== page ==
EghtesadOnline: The Central Bank of Iran is ready to buy at negotiated rates the foreign currency of exporters whose earnings are blocked in other countries due to the US sanctions, says the CBI deputy chief for foreign exchange affairs.
As per CBI rules exporters can use their earnings to import raw material and other goods and “also can sell their forex to domestic companies introduced by the CBI to enable them import goods," Gholam Reza Panahi was quoted as saying by the CBI website.
He said there are complaints often from exporters that foreigners are not familiar with Nima (the Persian acronym for the Integrated Forex Deals System) to repatriate the earnings from goods sold to them.
In a meeting with representatives from the production companies held regularly to review currency issues of producers, Panahi said exporters always lament that Nima is obscure to international businesses. He recalled that the system was in essence created to monitor Iran’s foreign trade, Financial Tribune reported.
Earlier this week, Asadollah Asgaroladi, chairman of Iran-China Joint Chamber of Commerce, criticized the cumbersome mechanism importers need to undergo to buy foreign currency, saying that foreign companies are not familiar with Nima and demand payment via banks.
“According to CBI directives, exporters are obliged to repatriate their forex earnings via Nima, but most foreign companies buying from Iran are not familiar with the system,” the senior businessman said.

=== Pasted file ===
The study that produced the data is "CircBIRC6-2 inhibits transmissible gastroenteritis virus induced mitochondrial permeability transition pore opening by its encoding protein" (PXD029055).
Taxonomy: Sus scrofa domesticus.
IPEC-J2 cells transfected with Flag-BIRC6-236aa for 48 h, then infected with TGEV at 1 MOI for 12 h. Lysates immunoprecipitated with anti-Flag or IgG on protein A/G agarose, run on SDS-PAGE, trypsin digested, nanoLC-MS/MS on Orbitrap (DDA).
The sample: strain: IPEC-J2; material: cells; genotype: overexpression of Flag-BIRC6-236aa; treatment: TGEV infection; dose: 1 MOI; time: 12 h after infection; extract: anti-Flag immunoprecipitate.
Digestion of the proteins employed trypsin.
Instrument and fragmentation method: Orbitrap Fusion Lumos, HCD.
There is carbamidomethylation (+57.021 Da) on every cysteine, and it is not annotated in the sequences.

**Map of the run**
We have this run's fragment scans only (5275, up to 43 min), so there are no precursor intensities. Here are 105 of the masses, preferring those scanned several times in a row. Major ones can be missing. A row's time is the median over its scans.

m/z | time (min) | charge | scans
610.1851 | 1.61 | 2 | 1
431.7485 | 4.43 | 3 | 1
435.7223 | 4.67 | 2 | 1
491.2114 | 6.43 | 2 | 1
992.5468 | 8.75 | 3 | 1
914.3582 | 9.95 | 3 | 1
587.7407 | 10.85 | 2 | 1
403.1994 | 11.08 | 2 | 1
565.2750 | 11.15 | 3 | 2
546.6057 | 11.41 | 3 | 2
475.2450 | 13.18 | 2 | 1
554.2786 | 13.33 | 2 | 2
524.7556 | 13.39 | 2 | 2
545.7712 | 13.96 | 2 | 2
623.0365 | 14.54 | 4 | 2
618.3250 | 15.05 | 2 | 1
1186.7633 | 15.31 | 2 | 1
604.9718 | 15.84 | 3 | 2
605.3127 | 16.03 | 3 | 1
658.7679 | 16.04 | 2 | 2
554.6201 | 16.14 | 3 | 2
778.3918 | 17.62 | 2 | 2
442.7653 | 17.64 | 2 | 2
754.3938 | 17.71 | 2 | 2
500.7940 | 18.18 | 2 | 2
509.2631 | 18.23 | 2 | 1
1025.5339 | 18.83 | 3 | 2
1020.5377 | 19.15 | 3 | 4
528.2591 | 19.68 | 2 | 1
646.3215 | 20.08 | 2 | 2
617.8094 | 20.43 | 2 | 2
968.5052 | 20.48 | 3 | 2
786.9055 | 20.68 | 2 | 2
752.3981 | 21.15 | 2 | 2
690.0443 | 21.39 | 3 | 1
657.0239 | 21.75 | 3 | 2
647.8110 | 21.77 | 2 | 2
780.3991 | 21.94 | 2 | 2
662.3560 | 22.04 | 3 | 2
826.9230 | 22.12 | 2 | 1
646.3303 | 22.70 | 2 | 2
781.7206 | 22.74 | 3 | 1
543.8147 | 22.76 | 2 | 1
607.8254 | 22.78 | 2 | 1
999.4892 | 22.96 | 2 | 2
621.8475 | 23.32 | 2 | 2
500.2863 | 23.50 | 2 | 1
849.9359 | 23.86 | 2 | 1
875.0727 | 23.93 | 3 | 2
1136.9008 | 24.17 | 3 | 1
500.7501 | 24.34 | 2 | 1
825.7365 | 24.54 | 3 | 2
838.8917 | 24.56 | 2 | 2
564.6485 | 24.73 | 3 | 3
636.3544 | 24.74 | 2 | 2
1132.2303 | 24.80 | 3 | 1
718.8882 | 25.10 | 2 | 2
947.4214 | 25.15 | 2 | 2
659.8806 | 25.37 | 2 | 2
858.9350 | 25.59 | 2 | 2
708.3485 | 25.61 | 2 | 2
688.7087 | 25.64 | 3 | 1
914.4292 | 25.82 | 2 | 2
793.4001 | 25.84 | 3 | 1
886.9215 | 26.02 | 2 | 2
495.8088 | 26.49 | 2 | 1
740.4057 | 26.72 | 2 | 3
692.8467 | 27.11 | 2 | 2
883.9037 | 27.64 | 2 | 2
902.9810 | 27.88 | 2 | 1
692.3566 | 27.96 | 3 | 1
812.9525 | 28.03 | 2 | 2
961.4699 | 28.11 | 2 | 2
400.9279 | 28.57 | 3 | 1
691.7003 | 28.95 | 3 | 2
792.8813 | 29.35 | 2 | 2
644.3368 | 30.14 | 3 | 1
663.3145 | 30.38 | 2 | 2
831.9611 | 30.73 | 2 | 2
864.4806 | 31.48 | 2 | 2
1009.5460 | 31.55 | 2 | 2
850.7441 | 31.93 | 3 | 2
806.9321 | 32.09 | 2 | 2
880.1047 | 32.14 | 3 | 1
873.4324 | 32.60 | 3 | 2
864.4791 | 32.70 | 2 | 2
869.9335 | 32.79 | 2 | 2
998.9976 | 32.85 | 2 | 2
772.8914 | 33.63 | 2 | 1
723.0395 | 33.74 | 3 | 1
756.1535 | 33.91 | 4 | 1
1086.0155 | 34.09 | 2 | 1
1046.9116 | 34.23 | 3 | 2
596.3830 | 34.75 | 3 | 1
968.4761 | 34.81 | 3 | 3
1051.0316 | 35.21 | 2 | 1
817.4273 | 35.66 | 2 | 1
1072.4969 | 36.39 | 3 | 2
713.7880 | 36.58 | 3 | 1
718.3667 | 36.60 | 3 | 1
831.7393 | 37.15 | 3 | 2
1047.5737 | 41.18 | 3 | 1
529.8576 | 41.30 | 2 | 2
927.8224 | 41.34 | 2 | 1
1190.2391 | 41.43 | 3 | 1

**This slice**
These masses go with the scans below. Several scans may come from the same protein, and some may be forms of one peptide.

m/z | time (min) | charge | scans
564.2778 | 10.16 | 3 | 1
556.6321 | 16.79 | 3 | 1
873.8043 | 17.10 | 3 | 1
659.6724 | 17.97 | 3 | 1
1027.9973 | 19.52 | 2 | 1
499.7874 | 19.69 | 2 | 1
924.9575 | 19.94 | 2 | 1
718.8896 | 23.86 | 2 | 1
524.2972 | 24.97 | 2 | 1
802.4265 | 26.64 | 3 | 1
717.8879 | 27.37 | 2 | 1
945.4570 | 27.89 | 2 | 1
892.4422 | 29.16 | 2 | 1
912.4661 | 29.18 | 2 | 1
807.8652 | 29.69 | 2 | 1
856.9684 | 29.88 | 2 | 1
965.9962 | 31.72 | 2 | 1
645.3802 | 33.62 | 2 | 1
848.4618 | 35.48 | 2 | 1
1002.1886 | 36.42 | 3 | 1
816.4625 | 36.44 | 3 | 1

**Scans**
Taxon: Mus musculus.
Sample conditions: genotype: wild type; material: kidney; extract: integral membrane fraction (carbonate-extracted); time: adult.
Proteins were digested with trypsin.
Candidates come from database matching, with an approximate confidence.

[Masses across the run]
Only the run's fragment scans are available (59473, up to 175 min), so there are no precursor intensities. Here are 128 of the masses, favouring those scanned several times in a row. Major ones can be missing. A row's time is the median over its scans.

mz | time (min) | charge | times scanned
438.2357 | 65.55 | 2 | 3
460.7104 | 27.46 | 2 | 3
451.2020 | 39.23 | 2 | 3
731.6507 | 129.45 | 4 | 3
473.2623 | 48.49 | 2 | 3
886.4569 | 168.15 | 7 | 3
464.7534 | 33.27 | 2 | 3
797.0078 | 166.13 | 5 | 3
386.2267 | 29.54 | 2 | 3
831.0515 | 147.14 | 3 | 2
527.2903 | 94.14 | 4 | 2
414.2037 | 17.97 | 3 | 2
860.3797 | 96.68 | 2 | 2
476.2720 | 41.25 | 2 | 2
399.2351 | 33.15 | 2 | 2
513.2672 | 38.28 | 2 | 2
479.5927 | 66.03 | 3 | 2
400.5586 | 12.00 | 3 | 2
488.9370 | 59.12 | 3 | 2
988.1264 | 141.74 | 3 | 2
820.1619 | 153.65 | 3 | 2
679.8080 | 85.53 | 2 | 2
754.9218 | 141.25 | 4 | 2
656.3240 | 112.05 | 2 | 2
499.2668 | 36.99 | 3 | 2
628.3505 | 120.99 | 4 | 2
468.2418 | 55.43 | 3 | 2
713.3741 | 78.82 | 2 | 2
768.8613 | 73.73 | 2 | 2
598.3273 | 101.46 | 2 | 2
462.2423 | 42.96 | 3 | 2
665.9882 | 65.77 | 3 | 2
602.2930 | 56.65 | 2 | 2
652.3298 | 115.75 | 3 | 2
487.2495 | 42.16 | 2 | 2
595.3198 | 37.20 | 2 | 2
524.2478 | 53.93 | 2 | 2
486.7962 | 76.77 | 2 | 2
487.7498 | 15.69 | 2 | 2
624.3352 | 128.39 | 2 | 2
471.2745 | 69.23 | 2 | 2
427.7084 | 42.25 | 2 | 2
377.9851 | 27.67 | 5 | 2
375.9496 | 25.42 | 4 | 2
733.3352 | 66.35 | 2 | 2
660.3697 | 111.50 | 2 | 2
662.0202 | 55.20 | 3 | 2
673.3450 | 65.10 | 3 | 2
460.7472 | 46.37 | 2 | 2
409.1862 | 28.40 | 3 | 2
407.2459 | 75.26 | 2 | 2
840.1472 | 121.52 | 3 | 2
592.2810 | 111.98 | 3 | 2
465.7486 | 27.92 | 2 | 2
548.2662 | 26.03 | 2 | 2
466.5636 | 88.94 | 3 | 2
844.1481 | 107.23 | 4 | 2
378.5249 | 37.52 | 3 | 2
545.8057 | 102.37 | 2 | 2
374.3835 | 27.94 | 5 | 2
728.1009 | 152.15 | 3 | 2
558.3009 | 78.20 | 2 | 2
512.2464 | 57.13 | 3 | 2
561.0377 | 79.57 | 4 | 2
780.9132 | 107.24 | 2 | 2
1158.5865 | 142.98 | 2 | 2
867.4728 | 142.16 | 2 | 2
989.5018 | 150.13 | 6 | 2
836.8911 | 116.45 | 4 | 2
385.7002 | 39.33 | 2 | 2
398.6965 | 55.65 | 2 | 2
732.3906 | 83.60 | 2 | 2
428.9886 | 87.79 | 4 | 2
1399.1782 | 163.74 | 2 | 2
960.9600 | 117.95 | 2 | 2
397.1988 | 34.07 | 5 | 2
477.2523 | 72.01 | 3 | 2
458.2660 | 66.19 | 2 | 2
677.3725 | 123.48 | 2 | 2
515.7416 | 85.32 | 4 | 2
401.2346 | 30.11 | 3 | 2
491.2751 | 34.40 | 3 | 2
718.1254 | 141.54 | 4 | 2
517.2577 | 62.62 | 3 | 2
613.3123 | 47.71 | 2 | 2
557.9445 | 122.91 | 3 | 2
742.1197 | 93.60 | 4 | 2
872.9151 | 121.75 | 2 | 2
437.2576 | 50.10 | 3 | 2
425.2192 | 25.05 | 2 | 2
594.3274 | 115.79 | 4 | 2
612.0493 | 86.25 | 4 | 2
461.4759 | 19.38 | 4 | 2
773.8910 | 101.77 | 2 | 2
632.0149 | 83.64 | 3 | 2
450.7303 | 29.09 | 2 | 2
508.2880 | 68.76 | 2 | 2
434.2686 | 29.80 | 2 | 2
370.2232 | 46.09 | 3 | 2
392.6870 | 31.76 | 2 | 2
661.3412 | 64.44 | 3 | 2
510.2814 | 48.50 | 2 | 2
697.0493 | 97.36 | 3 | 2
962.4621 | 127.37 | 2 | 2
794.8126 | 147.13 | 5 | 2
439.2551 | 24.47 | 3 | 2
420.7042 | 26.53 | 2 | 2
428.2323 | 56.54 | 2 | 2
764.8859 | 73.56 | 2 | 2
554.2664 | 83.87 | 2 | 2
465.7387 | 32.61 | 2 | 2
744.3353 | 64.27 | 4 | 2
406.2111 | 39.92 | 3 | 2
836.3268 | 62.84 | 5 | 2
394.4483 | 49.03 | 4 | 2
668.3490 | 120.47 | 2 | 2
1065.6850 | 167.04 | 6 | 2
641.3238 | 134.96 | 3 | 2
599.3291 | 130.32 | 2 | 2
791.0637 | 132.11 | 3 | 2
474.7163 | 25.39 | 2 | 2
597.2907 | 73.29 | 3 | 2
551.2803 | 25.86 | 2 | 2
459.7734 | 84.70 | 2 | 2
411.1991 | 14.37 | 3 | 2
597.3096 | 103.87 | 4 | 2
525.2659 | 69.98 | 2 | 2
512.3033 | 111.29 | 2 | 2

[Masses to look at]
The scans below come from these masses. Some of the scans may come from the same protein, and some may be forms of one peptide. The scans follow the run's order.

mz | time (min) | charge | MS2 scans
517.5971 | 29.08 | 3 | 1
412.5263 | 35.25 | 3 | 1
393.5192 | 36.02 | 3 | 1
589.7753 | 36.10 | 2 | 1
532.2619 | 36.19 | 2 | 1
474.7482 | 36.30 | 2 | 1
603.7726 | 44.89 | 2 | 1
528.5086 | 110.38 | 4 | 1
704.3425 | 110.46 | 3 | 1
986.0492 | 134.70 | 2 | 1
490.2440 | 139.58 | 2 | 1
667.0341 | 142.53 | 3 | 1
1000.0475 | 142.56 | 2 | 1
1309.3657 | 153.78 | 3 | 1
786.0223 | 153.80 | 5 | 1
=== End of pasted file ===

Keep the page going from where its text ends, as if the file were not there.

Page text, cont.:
The secondary market was created by the CBI in August to facilitate currency exchange among traders and meet the forex needs of importers. In this system exporters are obliged to sell their currency earnings and companies can buy forex from Nima for their raw material and machinery imports.
Need for Stable Rules
Panahi emphasized that CBI favors stable rules and regulations in the interest of exporters and importers. “The number of bylaws and directives has been reduced in recent months.”
However, he noted that the bank’s bylaws and directives are issued based on statuary laws and regular “updating of rules is indeed necessary to underpin transparency.”
One typical example of such regulations, he noted, is the recent directive about repatriation of currency earnings of exports that seeks to help promote the economic wellbeing of the nation.
According to the CBI forex repatriation rules, all exporters of goods and services are obliged to return their export earnings to the country. Rules stipulate that earnings of up to €1 million are exempt from selling through Nima, but companies may use it to import goods and services needed for their own businesses or sell it to other importers.
For earnings of up to €1-3 million, exporters are obliged to sell 50% of these amounts on Nima and for revenues over €10 million they should sell 90% via Nima.
“Based on the present conditions and within legal frameworks, CBI efforts have been mobilized to boost the manufacturing sector which in turn eases business conditions and helps create jobs,” he said.
Massoud Khansari, president of the Tehran Chamber of Commerce recently said during volatility in the currency market a large number of directives were issued by the government and the central bank many of which were rather confusing and in contrast each other.